Essay on Portfolio Project : Pharmaceutical Advertisements
Most Americans do not see their doctor for advice about the stock market, so why would they look to Madison Avenue for advice about their diabetes? As one of only two countries in the world allowing direct-to-consumer (DTC) marketing of prescription medications, it is a multi-billion dollar payday in the United States for pharmaceutical companies, advertisers, and mass media (Pro Con, 2014). Proponents of drug advertising claim they promote health by informing patients about diseases and possible treatments, and thus Americans are healthier and better informed because of the ads (Weinmeyer, 2013). This directly refutes research at the Milken Institute (2007), where scientists found more than half of all Americans suffer from one or more chronic diseases. Clearly, it is difficult to reconcile both statements. While knowledge is power, advertising pharmaceuticals has resulted in massive profits for the industry at the expense of the consumer; therefore, the government should ban this legal form of charlatanry.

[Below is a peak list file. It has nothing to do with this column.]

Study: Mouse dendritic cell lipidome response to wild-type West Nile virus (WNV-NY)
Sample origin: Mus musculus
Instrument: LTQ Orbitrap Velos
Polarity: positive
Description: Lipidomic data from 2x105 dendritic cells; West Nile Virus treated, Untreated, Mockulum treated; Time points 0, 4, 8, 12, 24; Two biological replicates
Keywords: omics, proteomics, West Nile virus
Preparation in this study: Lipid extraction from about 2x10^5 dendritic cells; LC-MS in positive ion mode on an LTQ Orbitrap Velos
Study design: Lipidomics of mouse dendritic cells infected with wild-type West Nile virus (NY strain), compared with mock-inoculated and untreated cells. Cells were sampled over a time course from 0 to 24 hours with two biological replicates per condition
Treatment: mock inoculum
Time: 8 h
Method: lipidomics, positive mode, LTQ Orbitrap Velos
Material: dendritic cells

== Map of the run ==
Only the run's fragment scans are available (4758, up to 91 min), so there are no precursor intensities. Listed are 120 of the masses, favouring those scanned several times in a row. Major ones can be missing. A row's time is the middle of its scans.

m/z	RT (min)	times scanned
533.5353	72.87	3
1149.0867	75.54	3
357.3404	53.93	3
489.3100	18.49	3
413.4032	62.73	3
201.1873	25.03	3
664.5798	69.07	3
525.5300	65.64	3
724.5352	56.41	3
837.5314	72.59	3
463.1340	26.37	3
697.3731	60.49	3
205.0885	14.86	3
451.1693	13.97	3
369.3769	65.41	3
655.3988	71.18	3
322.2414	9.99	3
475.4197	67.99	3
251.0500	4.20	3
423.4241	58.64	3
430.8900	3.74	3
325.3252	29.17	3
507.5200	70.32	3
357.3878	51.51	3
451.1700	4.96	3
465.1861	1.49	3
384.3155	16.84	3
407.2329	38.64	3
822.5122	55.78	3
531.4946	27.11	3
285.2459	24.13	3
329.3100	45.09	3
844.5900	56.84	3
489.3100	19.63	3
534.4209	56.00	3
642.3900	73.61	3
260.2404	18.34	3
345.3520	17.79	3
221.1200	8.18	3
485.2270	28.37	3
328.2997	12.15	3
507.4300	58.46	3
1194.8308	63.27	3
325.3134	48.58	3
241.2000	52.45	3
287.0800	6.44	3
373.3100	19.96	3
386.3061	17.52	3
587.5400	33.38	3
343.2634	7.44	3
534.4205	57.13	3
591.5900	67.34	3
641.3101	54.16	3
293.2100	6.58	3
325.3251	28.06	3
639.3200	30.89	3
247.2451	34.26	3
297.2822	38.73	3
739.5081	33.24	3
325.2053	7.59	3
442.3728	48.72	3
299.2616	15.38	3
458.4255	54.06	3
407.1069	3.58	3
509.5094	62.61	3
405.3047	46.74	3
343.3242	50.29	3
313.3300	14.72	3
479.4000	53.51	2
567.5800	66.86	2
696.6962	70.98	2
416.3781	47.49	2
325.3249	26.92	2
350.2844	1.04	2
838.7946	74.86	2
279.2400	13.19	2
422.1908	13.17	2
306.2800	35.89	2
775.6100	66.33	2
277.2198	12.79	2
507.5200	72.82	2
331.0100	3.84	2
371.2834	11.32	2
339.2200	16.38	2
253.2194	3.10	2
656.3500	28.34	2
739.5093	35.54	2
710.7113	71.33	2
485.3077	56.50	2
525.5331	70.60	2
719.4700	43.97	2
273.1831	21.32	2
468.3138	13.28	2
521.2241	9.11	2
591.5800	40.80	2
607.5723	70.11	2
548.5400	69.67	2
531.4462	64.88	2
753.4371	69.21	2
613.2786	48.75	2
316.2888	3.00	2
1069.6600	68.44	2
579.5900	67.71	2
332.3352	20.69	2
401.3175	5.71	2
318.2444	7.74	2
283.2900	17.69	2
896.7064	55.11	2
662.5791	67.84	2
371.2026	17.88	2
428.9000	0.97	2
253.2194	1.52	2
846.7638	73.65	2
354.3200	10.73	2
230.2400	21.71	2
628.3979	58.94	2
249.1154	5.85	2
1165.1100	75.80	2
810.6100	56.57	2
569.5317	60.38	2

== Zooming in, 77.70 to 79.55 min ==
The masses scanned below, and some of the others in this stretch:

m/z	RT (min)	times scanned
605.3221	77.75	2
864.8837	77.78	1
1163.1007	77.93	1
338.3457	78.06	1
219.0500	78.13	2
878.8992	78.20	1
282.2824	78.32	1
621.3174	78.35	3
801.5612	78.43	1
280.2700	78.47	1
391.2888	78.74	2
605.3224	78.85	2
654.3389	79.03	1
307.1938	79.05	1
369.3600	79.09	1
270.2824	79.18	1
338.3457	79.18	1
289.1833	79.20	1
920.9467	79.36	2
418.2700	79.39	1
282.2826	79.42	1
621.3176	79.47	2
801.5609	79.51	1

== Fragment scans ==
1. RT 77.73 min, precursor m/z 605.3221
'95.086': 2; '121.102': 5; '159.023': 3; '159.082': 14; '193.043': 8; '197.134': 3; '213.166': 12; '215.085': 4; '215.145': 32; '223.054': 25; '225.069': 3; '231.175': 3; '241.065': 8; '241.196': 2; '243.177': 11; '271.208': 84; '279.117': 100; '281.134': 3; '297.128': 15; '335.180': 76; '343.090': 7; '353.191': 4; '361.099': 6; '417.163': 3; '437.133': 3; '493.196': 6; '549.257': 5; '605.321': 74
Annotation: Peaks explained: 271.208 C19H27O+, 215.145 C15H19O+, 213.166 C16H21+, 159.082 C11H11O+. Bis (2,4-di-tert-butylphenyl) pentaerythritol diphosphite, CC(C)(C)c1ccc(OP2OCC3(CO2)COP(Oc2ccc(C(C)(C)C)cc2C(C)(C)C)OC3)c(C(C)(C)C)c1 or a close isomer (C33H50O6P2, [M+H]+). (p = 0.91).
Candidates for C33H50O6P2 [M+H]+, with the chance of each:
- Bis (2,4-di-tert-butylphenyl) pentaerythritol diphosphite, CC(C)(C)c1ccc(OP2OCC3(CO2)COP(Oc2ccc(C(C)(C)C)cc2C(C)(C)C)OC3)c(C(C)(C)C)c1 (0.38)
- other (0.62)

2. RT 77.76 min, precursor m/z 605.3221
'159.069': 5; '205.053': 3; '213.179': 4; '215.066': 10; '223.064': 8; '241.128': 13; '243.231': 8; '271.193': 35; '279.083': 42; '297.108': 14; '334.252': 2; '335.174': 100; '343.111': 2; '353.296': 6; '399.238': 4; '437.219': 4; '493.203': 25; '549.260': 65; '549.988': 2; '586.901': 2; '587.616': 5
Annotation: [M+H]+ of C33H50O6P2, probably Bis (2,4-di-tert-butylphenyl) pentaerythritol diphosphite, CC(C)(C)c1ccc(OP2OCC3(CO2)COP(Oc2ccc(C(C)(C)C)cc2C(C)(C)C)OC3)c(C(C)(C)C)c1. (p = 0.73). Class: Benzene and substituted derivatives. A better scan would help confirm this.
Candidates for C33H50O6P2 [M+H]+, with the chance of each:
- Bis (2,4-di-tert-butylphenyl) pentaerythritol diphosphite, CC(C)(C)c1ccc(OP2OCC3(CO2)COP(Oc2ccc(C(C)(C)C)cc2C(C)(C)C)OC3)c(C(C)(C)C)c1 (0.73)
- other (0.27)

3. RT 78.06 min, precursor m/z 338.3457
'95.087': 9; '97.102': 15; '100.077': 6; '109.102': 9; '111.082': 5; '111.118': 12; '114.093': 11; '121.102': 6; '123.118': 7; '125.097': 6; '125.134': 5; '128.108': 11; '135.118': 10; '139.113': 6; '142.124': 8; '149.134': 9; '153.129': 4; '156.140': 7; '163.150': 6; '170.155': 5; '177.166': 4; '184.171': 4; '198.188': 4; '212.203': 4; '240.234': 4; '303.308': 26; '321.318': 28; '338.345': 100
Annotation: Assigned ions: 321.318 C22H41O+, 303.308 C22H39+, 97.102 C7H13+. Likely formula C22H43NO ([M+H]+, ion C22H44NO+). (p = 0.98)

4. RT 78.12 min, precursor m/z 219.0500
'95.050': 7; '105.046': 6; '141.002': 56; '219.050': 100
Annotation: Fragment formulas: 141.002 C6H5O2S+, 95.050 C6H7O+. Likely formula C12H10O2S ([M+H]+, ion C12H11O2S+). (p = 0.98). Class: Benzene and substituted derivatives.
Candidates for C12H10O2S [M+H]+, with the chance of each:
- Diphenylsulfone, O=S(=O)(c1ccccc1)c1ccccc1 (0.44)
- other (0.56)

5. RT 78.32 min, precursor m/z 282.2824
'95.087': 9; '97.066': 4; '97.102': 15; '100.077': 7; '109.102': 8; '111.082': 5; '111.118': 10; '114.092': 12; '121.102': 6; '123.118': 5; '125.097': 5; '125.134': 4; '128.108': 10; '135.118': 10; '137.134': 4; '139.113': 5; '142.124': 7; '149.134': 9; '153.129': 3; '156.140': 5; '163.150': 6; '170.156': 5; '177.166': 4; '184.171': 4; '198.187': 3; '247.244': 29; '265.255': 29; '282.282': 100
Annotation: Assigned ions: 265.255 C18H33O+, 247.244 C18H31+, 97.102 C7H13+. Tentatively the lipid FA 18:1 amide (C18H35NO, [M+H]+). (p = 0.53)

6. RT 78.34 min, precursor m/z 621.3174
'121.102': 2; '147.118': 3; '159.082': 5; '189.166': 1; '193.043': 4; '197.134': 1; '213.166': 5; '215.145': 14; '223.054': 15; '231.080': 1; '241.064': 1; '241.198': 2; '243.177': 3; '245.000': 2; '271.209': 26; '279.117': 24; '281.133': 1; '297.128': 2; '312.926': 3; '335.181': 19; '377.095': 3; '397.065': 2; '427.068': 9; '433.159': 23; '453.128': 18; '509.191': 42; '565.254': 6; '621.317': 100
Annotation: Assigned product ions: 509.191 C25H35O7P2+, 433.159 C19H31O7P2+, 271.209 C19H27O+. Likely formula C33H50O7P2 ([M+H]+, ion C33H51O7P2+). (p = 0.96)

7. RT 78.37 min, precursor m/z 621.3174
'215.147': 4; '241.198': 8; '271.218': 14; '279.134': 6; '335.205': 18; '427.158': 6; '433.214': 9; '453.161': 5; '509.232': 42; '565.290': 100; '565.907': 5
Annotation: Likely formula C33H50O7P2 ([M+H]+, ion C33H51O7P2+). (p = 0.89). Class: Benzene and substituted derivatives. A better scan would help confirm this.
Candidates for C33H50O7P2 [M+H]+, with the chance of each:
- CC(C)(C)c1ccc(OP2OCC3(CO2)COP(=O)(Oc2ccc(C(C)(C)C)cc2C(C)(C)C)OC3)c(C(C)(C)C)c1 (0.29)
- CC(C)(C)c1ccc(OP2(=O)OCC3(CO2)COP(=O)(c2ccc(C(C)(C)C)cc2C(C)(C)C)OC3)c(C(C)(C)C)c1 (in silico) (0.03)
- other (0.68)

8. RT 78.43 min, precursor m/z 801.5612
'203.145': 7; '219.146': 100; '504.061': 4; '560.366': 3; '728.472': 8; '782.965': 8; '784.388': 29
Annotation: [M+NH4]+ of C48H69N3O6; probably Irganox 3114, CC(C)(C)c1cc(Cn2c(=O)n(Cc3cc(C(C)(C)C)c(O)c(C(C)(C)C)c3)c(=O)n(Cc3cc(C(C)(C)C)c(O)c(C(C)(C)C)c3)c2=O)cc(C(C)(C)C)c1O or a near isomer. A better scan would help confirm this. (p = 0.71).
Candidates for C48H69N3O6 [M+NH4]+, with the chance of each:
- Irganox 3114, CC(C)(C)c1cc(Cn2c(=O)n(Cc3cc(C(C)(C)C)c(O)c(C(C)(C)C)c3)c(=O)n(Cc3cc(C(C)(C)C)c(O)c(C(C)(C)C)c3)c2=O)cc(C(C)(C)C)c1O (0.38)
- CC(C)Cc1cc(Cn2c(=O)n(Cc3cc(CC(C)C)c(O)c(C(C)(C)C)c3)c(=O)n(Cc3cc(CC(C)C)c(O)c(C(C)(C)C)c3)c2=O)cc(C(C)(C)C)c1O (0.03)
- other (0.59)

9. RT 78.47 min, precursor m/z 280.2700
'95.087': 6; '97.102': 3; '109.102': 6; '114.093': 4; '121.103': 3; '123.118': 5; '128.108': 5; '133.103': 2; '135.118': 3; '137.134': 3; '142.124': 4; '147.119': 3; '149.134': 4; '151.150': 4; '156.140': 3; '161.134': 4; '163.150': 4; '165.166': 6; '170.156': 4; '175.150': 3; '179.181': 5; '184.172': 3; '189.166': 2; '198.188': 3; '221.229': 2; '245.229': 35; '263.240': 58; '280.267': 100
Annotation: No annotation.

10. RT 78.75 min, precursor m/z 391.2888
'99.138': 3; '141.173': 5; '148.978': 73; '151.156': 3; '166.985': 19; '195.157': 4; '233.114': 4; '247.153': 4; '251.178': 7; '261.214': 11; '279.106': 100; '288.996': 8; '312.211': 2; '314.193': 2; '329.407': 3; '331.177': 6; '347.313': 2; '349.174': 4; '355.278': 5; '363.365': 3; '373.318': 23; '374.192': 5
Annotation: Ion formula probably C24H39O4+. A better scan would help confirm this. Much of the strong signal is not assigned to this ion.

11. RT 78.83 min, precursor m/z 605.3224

The Dangers of Direct-to-Consumer Marketing
The DTC marketers would like Americans to believe a brand named allergy medicine will have them skipping through fields of dandelions, their blues will subside with the latest anti-depressant, and that pesky weight will melt away with a daily pill. As outlandish as these promises sound, consumers routinely respond to the advertising phrase ‘Ask your doctor…’ by requesting the…